My best guess is it benefits an opportunistic Capitalist system to us believe we need to have, be, produce and get more. Women, under a patriarchal construct, play an important and exploited role. Articles will state I’m allowed to lower my standards and cut myself some slack but the media messages remain crystal clear: hustle. There’s an ever-present notion that women must be striving to please one audience or another. The bar is set so high we often turn on each other or on ourselves. That Scary Mommy blog is scary, and it’s no wonder. We’re always one perfect meal, car seat, outfit, presentation, post or face cream away from some unachievable seal of approval. Convincing women we need to work just a little bit harder has had some major perks over the years. Just ask Paula’s Choice, Weight Watchers, Revlon, Ideal Image, Betty Crocker, Napa Valley, American Express and Philip Morris.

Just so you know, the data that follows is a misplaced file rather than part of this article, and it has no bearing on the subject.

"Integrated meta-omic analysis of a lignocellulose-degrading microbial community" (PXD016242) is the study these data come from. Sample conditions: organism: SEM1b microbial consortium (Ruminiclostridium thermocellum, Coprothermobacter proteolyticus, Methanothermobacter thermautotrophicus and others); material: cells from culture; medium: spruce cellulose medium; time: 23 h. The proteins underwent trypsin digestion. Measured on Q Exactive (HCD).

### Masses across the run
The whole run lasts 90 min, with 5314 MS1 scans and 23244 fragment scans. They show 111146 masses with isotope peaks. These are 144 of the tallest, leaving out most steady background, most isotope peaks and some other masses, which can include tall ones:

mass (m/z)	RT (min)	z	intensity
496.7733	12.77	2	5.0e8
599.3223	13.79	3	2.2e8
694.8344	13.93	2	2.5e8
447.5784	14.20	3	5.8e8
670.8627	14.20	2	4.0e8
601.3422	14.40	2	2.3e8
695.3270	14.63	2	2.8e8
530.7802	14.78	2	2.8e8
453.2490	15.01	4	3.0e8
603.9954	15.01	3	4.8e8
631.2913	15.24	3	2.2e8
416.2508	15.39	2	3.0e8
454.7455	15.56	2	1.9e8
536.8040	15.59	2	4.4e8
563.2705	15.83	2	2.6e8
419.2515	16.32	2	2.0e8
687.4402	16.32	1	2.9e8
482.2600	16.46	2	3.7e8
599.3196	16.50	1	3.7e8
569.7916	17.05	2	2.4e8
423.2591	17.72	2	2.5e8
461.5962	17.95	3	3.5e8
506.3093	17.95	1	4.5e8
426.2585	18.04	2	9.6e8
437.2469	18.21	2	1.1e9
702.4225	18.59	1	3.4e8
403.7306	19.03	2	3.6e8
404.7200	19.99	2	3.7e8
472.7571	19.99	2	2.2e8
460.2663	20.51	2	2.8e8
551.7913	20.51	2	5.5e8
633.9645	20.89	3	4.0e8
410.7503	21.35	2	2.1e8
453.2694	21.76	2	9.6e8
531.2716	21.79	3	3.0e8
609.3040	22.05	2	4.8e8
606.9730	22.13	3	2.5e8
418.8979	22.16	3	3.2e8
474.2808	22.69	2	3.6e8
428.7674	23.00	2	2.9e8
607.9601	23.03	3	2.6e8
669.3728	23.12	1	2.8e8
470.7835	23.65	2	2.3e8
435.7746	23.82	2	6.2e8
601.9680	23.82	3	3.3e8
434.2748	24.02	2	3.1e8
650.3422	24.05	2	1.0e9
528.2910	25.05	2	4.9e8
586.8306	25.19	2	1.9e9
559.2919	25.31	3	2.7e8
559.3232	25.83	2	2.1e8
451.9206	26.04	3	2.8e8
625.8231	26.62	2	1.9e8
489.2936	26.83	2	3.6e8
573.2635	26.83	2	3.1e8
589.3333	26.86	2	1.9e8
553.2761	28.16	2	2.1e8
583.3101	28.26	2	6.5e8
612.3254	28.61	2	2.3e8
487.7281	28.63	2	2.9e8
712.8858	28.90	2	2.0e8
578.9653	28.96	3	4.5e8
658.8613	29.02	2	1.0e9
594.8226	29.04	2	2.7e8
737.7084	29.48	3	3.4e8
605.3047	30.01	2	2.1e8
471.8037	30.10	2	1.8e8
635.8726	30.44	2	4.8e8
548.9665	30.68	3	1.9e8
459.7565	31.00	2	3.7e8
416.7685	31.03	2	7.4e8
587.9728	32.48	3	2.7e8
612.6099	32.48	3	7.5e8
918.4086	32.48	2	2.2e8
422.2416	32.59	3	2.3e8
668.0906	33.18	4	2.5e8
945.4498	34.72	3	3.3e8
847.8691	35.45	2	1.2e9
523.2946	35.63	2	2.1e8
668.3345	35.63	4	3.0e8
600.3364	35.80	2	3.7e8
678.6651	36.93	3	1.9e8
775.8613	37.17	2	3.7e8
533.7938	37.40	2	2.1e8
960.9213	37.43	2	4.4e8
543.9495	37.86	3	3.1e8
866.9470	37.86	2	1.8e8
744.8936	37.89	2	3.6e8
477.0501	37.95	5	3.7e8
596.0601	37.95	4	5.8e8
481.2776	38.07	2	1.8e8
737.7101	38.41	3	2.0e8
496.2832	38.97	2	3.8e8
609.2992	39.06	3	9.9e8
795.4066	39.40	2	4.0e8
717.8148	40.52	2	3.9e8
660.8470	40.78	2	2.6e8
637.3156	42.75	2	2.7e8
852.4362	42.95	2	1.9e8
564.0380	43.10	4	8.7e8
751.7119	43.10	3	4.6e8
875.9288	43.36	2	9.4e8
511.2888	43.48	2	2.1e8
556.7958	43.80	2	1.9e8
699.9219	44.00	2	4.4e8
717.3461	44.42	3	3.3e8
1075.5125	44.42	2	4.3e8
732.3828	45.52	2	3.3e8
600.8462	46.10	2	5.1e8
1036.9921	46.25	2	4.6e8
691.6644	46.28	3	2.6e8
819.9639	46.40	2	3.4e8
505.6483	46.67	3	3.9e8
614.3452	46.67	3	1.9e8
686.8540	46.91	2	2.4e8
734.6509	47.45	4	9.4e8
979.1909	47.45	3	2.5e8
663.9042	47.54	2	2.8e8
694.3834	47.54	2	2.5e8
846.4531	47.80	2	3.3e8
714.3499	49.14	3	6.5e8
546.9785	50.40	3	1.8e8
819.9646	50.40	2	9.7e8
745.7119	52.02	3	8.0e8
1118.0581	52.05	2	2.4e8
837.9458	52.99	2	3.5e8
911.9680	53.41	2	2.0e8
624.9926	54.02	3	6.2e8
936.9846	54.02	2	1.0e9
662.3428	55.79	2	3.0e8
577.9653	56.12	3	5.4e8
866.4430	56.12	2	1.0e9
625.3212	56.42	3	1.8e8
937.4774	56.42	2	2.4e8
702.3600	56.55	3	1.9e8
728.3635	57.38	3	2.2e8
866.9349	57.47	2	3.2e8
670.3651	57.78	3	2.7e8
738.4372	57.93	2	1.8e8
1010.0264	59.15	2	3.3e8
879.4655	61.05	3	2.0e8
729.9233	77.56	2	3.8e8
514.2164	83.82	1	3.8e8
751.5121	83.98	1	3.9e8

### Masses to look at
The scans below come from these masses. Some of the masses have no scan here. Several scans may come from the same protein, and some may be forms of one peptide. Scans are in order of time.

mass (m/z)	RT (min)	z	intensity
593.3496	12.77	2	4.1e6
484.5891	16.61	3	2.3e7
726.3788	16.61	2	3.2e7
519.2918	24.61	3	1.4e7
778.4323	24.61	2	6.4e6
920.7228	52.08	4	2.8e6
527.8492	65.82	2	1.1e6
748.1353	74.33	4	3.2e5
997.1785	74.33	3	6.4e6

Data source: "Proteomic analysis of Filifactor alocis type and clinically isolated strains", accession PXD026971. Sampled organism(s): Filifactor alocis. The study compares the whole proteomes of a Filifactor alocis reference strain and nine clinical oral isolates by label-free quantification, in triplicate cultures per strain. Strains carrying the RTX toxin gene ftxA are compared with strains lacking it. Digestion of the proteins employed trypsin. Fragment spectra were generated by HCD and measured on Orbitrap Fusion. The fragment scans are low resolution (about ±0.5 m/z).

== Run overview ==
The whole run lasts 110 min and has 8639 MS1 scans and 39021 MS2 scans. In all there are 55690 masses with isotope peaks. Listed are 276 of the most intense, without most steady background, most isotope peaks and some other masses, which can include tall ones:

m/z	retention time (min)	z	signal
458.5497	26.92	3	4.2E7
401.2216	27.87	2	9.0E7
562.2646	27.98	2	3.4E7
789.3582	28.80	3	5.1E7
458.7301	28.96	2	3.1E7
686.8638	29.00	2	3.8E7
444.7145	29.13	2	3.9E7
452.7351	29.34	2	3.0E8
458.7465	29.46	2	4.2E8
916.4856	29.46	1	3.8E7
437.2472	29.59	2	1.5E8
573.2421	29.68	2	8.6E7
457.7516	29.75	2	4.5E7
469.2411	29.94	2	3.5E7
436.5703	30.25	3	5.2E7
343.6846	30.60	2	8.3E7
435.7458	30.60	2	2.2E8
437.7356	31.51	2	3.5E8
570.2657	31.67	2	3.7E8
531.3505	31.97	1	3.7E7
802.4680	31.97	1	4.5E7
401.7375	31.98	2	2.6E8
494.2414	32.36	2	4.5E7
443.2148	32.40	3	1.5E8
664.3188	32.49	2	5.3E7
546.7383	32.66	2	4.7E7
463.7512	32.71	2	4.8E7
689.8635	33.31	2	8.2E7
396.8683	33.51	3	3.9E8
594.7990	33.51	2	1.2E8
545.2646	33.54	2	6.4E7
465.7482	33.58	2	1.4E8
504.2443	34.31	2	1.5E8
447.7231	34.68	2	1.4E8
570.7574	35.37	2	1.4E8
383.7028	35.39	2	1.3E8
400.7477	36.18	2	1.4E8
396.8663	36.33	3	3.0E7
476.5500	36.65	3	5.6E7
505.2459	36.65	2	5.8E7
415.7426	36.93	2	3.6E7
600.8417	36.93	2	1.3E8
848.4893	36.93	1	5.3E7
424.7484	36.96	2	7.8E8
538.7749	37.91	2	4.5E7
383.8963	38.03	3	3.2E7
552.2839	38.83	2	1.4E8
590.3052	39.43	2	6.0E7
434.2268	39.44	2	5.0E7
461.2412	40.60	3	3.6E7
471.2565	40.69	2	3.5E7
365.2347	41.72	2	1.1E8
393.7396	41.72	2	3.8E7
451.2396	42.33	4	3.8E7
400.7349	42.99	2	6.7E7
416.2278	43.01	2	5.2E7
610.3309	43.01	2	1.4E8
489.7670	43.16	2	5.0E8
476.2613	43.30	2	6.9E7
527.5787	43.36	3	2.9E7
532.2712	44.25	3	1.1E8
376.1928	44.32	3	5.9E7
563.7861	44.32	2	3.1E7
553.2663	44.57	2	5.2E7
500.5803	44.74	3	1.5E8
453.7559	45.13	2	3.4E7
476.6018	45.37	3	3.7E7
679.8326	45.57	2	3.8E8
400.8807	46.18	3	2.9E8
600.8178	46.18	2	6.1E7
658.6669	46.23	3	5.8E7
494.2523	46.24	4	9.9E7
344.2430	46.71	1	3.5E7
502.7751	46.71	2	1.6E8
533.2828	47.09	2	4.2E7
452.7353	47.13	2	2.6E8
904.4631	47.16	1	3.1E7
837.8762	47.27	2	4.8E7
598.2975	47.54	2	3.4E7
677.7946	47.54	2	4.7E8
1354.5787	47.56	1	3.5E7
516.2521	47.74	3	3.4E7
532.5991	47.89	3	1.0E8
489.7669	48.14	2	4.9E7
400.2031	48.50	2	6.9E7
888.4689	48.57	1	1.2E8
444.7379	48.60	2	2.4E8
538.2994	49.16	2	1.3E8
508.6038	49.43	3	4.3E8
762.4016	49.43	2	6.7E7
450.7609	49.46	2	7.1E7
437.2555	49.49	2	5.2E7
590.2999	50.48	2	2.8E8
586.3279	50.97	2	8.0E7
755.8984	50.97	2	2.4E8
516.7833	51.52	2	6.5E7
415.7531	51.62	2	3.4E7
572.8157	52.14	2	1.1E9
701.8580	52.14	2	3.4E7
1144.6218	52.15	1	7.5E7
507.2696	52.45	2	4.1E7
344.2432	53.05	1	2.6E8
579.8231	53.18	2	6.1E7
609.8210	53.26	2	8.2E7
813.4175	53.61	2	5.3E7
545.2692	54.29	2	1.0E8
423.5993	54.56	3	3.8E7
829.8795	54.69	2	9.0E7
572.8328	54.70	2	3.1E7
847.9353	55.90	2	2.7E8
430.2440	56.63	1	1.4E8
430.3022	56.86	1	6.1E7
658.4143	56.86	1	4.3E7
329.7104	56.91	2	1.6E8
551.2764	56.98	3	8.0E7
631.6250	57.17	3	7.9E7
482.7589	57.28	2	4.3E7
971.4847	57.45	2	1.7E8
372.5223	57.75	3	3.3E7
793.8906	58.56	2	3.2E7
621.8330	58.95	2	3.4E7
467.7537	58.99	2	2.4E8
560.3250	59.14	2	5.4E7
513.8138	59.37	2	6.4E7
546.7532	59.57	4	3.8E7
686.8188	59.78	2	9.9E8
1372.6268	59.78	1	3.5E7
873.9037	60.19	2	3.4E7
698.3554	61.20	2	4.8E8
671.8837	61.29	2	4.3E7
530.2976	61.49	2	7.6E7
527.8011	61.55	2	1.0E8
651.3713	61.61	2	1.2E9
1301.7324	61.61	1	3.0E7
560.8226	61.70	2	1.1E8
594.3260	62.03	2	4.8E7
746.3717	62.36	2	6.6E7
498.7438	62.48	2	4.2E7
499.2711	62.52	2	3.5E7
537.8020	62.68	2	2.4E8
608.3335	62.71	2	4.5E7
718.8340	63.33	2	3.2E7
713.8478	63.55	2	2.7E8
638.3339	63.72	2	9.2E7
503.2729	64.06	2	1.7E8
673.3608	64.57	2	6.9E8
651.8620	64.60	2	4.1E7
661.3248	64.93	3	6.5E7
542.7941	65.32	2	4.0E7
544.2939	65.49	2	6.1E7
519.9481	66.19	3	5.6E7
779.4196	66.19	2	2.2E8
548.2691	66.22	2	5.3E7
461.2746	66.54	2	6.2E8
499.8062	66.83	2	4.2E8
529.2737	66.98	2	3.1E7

Mabel was amazing at home-keeping and nursery rhyming because that was her whole world; one husband who loved her exclusively for all of his 86 years. She didn’t have to compete with millions of half naked women on Tumblr, Instagram, or Steak and Cheese.com. Just Mrs. Pike and Mrs. Sherrick across the street who were also happily married and not gardening over their cleavage in see through spandex. Plus Mabel made the best mashed potatoes and Edward would’ve been crazy to give that up. Her world was small, simple and kind. Growing up watching the way she loved and cared for our family and even total strangers instilled some desire to model those behaviors in my own life, minus giving birth to children on a kitchen table. I made a conscious decision in second grade that I would never, ever become a parent. A combination of my trauma history, the way society treats children like exploitable accessories, and daycare costs solidified my choice. It was clear that doing it all was impossible, especially without money; and we didn’t have any. According to the CDC it costs an estimated $200,000.00 to raise a healthy kid from birth to 18 in America, and that doesn’t include college, a car or name brand anything. So, it’s fair to say breeding is another experience with limited access based on privilege and we could argue that but I’d rather live in reality and claim authority over my uterus and resources. On the flip side look at how many wealthy men leave their wife for the nanny; seems like confirmation that having it all at both ends of the spectrum is a strangely perpetuated myth.